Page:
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Old April 26th, 2011, 06:47 AM
erykah1310's Avatar
erykah1310 erykah1310 is offline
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Breed Temperament as per standard

I didn't want to further threadjack the thread about the Home Depot Shih tzu bite but I found the thread has taken an interesting turn.
Discussion now being regarding proper temperament as per standard and variations of who certain dogs are suitable for and what to expect from them.
Myself with my Tibetan Mastiffs where their standard here in Canada states (quite vaguely I may add)
Independent. Protective. Commands respect. Most loyal to his family
and territory.
Where as AKC states:
The Tibetan Mastiff is a highly intelligent, independent, strong willed and rather reserved dog. He is aloof with strangers and highly protective of his charges and his property. In the ring he may exhibit reserve or lack of enthusiasm, but any sign of shyness is unacceptable and must be severely faulted as inappropriate for a guardian breed. Conversely, given its aloof nature, judges should also beware of putting a premium on showiness.
So... based on Karma's first show recently and her utter lack of interest in the show ring or the goings on around her, american standard would have found her exactly where she should have been for her breed in the ring where as here in Canada her 'lack of enthusiasm' was probably points against her (as with her broken tooth on show side which AKC points out that fault should not be given for broken teeth).

Everyone at the show who approached her did so with extreme caution as they were familiar with the breed and were quite suprised that she did show some intrest in making new aquantances briefly and did so with a tail wag even.
Karma is nothing like her mother, her mother was TM by AKC temperament through and through as was her father ( may they both ) perhaps the fact Karma has gone so many places as a pup was socialized to the max plays a role in her demeanor or the fact I have never set her up to fail ( overwhelm her with socialization or push her, when she was ready she was ready, she let me know)

All 3 of my TM's are more Karma like than " in standard for AKC" however I would never set them up to fail or put them in a position I felt would be overwhelming for them. When I take them into Petsmart they are amazing but they are very familiar with that store

(cute story: An elderly lady fell head over heels for Marv one day and since he had pooped in the parking lot when I was leaving I ran back into the store with him to pick up a baggie, since the outside station was empty. The lady was in line at the cash, she hurried over to him with her walker chair thingie,leaving her stuff by the conveyor belt, to pet him again since he was back in the store and said " Oh I just want to hug him he is such a big bear" she had sat on her walker and was petting him and just as she said that he placed his head into her chest with his nose down as if to hug her, she put her arm around him and he nuzzled in. Therapy dog in the making??? I think so)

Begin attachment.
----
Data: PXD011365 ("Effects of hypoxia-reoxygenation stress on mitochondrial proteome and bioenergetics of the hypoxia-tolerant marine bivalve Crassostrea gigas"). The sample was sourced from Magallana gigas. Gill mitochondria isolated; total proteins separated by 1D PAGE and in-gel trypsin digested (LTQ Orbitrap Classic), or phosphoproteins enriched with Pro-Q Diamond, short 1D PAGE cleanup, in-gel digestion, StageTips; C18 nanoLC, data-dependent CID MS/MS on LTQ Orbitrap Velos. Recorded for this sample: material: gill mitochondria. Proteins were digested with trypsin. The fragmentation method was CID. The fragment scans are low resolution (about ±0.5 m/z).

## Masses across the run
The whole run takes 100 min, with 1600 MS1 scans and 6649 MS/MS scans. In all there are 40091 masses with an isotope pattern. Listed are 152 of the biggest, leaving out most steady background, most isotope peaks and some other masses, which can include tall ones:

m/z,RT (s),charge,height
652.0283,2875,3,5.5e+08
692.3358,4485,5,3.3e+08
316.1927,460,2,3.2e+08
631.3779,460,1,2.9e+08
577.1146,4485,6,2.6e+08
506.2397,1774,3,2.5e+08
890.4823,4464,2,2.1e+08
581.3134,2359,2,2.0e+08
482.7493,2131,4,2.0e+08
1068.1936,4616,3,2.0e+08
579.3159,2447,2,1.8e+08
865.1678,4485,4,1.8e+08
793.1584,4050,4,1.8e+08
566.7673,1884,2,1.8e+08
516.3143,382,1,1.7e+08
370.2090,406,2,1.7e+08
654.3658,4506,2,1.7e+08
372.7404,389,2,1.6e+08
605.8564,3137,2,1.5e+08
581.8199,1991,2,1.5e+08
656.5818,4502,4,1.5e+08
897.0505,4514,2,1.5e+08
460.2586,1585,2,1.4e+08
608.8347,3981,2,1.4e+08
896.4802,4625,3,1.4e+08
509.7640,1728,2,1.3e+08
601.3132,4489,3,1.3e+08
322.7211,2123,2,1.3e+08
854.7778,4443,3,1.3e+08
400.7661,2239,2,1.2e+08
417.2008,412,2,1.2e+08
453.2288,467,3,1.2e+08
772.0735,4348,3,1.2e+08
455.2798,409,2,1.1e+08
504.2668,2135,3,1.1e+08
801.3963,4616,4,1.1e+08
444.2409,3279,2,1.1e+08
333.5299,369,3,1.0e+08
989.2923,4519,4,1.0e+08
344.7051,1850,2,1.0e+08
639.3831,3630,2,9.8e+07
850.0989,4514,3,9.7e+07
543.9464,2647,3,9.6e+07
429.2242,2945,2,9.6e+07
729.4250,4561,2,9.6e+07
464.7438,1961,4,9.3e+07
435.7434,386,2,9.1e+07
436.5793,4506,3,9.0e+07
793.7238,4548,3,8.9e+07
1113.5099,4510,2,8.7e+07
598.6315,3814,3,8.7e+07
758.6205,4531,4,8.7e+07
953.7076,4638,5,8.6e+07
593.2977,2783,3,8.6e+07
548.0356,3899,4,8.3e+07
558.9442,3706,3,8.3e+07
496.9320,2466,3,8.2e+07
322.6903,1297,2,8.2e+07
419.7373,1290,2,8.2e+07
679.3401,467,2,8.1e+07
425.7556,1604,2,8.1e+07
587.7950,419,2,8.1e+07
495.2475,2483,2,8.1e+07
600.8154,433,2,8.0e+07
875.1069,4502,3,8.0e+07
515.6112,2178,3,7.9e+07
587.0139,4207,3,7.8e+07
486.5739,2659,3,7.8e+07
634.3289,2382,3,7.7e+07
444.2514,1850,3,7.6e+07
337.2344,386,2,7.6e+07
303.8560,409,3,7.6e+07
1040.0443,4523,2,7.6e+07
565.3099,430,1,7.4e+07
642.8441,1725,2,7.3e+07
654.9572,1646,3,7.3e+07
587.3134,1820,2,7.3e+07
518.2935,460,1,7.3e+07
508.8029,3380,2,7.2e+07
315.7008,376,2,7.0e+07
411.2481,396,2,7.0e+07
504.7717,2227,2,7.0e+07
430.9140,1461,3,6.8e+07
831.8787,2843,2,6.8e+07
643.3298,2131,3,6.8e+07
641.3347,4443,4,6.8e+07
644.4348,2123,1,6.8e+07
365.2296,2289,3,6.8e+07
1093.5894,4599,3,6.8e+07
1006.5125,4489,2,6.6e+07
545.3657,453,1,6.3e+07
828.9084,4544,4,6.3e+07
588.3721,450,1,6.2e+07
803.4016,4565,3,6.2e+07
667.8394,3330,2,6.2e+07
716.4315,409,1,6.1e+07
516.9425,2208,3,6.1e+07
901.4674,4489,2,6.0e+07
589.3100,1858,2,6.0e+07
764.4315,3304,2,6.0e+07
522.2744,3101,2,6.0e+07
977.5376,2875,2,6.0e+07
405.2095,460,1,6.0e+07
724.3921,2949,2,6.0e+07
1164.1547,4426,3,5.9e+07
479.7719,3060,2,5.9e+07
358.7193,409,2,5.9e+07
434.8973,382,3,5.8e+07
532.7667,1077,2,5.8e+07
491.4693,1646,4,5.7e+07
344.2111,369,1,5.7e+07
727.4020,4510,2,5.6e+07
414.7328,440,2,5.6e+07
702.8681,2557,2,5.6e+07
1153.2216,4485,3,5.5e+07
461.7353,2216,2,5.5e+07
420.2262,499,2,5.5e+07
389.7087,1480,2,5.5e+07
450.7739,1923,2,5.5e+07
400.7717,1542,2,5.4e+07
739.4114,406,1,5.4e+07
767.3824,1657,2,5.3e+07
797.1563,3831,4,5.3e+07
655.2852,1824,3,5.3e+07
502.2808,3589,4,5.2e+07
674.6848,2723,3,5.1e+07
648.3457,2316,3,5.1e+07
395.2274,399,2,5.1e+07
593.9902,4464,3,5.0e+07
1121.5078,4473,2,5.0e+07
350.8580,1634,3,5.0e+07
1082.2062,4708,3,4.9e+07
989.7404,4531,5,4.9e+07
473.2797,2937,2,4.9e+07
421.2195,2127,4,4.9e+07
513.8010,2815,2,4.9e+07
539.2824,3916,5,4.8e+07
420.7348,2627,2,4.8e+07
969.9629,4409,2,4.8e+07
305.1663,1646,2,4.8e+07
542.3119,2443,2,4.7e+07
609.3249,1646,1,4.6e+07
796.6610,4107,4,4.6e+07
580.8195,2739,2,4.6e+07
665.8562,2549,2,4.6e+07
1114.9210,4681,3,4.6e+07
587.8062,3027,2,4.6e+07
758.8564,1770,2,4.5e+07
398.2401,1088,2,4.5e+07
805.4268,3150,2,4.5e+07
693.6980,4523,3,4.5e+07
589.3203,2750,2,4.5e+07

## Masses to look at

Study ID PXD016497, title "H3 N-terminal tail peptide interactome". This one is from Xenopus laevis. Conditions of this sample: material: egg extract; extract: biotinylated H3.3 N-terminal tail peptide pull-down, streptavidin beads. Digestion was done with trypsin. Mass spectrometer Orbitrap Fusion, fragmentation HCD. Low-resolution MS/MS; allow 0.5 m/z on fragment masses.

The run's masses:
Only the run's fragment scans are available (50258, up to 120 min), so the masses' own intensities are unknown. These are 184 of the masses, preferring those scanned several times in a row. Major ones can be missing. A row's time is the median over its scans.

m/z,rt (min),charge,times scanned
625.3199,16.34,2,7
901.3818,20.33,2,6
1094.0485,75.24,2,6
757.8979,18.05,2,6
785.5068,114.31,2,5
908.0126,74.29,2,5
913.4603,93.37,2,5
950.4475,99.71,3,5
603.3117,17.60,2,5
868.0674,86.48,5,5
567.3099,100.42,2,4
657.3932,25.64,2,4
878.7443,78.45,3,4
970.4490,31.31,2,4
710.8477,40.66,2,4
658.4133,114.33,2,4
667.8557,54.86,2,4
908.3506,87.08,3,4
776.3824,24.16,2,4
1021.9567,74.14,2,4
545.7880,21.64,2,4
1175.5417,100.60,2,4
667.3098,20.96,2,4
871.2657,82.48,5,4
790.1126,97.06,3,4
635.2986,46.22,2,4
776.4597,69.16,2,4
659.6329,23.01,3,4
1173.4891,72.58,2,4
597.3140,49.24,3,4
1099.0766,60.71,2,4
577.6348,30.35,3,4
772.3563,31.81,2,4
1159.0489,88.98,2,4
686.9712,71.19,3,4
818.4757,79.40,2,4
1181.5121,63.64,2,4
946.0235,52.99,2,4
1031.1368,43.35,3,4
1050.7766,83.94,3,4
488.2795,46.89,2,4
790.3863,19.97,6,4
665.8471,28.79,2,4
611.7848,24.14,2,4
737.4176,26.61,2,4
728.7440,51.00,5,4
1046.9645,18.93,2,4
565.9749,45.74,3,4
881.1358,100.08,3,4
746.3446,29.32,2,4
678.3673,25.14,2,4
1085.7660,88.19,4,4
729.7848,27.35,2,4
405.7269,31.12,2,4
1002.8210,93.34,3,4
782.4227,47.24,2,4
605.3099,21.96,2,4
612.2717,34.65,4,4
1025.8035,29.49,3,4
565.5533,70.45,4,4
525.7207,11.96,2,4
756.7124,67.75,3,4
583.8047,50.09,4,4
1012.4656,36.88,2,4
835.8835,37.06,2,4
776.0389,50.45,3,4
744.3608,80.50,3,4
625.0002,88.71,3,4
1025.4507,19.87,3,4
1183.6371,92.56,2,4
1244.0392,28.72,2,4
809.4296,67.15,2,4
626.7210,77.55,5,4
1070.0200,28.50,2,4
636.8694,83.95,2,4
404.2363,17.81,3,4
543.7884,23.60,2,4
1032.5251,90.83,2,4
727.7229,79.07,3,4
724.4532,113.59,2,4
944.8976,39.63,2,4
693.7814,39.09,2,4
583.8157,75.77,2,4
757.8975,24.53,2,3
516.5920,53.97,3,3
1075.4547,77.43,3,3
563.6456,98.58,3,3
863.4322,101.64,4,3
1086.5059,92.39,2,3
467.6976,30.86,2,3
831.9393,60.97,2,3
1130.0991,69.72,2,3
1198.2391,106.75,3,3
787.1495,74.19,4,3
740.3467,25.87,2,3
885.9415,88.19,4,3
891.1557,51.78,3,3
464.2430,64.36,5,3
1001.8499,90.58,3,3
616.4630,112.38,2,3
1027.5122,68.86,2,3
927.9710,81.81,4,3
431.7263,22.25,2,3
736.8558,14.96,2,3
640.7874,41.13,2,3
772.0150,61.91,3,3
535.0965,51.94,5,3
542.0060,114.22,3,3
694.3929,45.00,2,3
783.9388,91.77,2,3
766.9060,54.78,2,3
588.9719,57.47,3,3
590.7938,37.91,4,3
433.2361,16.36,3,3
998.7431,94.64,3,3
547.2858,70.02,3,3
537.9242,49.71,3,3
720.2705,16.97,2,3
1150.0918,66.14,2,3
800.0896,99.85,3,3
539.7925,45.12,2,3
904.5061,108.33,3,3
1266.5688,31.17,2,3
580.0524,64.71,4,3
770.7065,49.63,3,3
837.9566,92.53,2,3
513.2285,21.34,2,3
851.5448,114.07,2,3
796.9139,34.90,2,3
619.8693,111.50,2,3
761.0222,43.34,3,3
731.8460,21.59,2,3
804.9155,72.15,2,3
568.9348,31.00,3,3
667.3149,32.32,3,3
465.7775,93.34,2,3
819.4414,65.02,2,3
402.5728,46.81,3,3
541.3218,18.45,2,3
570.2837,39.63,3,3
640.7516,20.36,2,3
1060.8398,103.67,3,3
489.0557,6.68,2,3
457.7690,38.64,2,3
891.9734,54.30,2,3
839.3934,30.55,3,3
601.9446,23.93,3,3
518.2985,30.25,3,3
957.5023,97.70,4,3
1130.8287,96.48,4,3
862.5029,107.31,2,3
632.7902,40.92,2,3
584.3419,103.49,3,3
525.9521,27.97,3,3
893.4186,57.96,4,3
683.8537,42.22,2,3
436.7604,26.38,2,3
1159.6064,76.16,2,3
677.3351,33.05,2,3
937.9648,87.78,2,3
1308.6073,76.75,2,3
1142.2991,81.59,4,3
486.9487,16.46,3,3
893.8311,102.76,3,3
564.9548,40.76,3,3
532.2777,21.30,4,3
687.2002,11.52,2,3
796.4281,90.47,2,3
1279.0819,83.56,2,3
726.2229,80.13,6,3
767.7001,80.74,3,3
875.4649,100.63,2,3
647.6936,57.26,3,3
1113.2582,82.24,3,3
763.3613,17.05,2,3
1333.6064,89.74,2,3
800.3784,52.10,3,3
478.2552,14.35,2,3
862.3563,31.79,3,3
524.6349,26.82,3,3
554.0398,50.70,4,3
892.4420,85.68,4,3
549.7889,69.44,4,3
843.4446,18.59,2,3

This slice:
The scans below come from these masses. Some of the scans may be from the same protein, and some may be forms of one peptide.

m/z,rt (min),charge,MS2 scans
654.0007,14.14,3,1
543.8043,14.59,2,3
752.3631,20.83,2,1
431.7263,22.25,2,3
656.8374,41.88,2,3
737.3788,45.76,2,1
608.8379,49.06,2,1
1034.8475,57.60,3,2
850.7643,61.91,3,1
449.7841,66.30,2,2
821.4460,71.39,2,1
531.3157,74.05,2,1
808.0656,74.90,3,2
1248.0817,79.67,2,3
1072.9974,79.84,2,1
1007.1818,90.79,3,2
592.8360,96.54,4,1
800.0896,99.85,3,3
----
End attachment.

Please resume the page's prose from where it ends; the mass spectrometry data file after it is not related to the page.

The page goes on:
But... all these things I find important in any dog (social stability basically) is something that technically should not be bred towards with my breed in the US.
My dogs are extremely protective of their property and our house but are willing to make a new friend and also as can be seen by many of the things I do with the breed that every breeder states "don't do" such as obedience training ( which is difficult by all means with a primitive and independant breed such as these guys), tracking ( something that comes natural to any dog with maybe the exception of sight hounds I honestly dont know) dog sledding, dock diving ( I will let you know how this goes this summer but should be a good story or two lol) ect. Sure a TM does not excel at any of these things, but they CAN do it if you just give them the chance to try and not expect the world out of them.

I wouldn't place a pup in a home who wanted a top agility or obedience dog out of their pup, but I would place a pup in a home who wanted to dabble and just go out and have some fun, socialize (as long as i felt they had a good understanding of the breeds tendancies which is phase 2 of the interview process in depth) and enjoy life with a TM to the fullest.